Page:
The Michigan Supreme Court has refused to hear a legal challenge by the billionaire owners of the Ambassador Bridge to halt the Gordie Howe International Bridge, the Windsor-Detroit span that began to be built in September.


The state's top court issued a Dec. 21 order that it will not take up the Ambassador Bridge owners' attempt to overturn an earlier decision by the Michigan Court of Appeal. That decision upheld the legal framework to build the rival international crossing.


The Ambassador Bridge is owned by Manuel "Matty" Moroun. Moroun is a billionaire who, along with his son Matthew, control trucking and logistics firms in the United States and abroad. The Morouns have spent millions on legal and political campaigns aimed at killing the Gordie Howe Bridge because it views the public-private venture as a threat to its Ambassador Bridge. None of the efforts have succeeded.
The latest court decision is more proof the Morouns cannot stop the project, said a representative for the Gordie Howe bridge.


"We are very gratified by yet another judicial decision, this one issued by the Michigan Supreme Court, that is a validation of the project," said Andy Doctoroff, an attorney and consultant for the state of Michigan on the Gordie Howe Bridge development.


An Ambassador Bridge representative could not be reached for comment Friday.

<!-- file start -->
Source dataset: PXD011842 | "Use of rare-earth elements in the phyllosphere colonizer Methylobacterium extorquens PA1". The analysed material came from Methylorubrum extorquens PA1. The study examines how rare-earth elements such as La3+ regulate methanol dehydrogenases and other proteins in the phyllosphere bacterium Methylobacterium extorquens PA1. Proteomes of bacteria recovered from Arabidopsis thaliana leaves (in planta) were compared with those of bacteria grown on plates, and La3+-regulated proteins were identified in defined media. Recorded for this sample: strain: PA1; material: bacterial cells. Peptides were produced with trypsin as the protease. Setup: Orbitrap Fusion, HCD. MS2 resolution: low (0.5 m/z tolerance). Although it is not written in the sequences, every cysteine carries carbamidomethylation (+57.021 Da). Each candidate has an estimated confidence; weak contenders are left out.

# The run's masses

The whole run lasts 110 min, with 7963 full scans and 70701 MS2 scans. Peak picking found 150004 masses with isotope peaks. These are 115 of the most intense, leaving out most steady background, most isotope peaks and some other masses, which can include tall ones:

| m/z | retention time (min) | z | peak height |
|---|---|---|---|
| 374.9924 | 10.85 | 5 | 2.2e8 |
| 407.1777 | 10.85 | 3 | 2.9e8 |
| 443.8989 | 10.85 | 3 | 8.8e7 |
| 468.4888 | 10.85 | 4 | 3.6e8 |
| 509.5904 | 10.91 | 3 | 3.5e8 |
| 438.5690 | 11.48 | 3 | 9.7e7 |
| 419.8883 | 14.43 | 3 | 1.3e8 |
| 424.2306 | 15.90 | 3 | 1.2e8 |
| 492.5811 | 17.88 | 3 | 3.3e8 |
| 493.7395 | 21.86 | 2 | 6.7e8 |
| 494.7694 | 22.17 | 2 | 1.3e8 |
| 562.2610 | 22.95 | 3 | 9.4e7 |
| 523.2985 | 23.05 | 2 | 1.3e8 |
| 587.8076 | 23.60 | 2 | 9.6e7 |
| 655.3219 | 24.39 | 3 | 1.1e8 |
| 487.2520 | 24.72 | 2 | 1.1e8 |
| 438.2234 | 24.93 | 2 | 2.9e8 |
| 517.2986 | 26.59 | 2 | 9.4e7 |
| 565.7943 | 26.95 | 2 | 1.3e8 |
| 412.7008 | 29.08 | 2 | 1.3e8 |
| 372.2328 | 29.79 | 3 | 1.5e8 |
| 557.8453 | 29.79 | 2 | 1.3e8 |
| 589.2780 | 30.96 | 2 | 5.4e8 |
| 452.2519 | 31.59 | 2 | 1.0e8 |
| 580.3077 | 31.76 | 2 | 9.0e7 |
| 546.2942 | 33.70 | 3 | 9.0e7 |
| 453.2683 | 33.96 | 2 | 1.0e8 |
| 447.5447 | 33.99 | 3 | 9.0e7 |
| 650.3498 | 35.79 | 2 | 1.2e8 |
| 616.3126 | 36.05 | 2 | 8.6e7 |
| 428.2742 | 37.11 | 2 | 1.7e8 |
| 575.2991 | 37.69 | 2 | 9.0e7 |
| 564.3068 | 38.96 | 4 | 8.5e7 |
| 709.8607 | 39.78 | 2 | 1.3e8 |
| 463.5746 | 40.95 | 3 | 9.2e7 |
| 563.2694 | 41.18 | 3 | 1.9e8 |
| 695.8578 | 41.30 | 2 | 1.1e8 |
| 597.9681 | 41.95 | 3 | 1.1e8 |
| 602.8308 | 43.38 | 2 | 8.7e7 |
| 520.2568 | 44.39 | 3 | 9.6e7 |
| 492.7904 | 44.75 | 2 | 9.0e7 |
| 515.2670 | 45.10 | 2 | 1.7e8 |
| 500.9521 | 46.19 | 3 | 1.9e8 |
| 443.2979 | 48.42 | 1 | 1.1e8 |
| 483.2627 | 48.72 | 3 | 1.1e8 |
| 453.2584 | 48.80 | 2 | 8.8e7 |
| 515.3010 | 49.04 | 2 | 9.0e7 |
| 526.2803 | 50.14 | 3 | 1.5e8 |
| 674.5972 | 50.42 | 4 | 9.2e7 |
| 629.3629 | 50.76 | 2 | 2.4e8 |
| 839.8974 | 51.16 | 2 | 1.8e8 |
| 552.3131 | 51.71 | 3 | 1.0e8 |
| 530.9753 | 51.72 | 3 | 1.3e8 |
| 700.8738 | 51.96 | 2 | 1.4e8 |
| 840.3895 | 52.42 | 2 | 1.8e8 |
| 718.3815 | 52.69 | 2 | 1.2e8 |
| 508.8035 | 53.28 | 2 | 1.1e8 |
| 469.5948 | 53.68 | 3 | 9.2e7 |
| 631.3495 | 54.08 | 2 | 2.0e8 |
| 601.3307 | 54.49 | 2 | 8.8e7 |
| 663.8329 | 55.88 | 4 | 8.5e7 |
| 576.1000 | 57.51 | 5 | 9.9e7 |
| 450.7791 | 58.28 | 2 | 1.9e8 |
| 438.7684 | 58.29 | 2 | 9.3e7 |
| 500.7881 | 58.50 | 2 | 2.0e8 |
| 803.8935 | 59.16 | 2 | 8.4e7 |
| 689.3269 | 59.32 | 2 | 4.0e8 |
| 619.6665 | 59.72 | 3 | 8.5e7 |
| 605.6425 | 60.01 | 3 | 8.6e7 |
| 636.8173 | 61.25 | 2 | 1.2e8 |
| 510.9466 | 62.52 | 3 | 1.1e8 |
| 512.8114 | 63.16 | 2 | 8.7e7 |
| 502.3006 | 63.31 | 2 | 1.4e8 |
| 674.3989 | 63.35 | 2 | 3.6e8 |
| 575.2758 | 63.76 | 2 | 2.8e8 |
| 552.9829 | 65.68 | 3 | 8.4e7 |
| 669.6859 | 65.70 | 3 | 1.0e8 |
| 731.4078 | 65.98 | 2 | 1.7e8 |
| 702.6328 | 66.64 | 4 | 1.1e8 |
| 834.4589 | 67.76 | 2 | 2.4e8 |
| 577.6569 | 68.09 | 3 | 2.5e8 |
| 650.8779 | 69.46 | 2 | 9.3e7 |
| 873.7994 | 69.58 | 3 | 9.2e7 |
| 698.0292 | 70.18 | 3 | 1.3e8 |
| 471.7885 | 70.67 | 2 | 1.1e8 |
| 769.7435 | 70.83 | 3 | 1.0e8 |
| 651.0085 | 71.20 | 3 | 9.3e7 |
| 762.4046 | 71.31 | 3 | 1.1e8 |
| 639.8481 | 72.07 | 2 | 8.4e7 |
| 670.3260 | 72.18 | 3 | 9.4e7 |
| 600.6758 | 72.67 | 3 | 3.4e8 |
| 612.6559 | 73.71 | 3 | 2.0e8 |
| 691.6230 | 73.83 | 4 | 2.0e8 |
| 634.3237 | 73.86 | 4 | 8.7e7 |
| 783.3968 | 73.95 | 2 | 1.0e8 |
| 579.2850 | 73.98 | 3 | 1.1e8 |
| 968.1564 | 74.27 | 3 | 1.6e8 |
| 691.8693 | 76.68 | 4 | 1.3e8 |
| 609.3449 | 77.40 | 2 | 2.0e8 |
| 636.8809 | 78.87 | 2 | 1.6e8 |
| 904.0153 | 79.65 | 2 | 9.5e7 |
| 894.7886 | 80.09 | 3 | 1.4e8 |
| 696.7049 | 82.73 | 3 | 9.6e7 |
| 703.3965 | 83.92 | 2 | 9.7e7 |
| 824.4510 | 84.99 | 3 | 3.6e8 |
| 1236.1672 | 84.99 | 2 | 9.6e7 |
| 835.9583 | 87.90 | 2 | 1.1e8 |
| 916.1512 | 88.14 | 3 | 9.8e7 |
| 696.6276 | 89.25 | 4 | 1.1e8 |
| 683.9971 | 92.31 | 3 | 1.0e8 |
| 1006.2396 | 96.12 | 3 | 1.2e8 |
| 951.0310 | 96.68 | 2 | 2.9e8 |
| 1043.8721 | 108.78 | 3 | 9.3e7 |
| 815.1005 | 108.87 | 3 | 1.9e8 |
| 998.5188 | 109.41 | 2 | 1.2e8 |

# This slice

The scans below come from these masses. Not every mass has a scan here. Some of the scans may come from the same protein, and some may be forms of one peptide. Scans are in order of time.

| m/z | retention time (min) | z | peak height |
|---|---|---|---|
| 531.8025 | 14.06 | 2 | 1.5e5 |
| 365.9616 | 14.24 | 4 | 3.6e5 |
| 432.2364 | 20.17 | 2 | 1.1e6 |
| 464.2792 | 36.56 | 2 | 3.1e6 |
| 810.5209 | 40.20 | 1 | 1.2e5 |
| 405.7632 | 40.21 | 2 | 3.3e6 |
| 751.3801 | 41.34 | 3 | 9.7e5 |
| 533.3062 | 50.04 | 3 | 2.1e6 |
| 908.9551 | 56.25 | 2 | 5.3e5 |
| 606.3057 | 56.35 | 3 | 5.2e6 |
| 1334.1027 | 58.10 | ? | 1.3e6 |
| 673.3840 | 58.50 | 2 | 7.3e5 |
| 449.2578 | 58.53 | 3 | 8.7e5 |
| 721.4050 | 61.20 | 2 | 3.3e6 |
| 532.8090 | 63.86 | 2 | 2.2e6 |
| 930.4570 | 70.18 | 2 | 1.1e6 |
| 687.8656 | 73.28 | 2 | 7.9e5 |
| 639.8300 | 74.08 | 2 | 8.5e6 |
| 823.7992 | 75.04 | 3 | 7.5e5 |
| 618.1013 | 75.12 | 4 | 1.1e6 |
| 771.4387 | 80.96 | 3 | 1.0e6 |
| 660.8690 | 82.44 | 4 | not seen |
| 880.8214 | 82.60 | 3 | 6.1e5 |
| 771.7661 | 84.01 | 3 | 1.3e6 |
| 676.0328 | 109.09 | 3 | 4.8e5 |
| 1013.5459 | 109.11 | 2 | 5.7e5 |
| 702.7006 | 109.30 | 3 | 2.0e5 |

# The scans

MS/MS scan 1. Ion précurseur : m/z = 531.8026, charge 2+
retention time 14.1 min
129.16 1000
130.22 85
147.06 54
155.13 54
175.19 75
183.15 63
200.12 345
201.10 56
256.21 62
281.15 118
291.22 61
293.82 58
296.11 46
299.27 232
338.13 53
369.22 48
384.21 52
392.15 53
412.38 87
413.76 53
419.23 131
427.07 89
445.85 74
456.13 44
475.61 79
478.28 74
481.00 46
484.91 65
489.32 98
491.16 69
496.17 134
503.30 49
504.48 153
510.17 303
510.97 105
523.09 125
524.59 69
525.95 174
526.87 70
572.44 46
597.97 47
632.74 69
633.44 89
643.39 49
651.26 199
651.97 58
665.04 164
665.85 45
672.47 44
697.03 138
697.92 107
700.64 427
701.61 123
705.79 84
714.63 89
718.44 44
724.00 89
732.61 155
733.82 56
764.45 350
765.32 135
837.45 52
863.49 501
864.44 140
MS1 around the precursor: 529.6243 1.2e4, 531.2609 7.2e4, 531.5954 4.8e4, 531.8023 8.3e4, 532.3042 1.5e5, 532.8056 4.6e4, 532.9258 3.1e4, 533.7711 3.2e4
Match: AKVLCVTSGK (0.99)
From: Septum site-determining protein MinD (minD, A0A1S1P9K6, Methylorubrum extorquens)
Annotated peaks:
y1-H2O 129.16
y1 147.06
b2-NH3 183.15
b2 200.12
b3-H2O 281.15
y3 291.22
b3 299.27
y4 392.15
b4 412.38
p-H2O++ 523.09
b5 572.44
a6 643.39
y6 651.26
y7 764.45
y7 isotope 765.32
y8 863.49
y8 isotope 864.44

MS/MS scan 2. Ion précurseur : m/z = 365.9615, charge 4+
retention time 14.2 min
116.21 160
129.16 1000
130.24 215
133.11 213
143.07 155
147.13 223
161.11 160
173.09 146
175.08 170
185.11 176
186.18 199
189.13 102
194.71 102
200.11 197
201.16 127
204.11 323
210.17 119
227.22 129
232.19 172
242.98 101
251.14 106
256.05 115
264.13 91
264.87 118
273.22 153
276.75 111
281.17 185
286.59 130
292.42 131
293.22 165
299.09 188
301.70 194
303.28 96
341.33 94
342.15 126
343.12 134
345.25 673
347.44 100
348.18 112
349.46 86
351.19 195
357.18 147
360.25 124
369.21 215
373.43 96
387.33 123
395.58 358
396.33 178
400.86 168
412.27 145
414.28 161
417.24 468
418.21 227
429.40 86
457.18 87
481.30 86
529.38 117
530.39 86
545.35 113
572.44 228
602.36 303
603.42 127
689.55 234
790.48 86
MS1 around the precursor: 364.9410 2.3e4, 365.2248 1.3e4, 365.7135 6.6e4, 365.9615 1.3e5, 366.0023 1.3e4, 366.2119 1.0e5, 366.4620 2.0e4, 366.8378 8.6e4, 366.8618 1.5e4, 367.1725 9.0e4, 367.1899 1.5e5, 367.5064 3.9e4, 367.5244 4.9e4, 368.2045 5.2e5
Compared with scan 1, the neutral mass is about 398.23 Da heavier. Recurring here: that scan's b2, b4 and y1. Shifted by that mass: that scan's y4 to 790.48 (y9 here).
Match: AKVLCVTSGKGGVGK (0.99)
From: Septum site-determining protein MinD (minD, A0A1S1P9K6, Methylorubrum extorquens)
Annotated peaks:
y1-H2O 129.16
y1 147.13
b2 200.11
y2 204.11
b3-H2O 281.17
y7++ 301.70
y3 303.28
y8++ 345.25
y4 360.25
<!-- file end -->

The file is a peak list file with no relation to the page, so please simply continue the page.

The Morouns have attempted four separate legal challenges against various agencies of the state of Michigan, the federal government and the Canadian government to stop the Gordie Howe Bridge. Another lawsuit was filed by a former state representative Fred Durhal (D-Detroit). Three of those lawsuits have been dismissed and attempts to appeal have been rejected.
The latest Michigan Supreme Court order may put an end to a fourth lawsuit, but the Morouns could potentially file an appeal to the U.S. Supreme Court.


One lawsuit remains outstanding. The Morouns are seeking a right to appeal a State Court of Appeals decision that upheld the state's right to condemn property to make way for the massive project. In addition to the six-lane bridge, there will be a blocks-long customs plaza.
The cost to build the bridge and plazas, along with operating and maintaining the facilities for 30 year, is $4.4 billion, or $5.7 billion in Canadian dollars. Construction alone is expected to cost $2.9 billion, or $3.8 billion.


Michigan and U.S. taxpayers are not paying for the project. The Canadian government decided in 2015 it would pay to build the bridge and customs plazas in the U.S. and Canada. The Canadian government aims to recoup the costs through tolls.


The bridge will be owned by the Canadian government and the state of Michigan, and built two miles from the Ambassador Bridge.
The Gordie Howe Bridge is slated to open in late 2024 and is expected to be one of the most vital pieces of infrastructure between the United States and Canada. Detroit and Windsor constitute the busiest trade crossing along the U.S.-Canada border,


Canada is the largest market for U.S. exports, taking in $337 billion worth of American goods and services annually, according to the U.S State Department. On average, 7,000 trucks daily cross the Detroit River.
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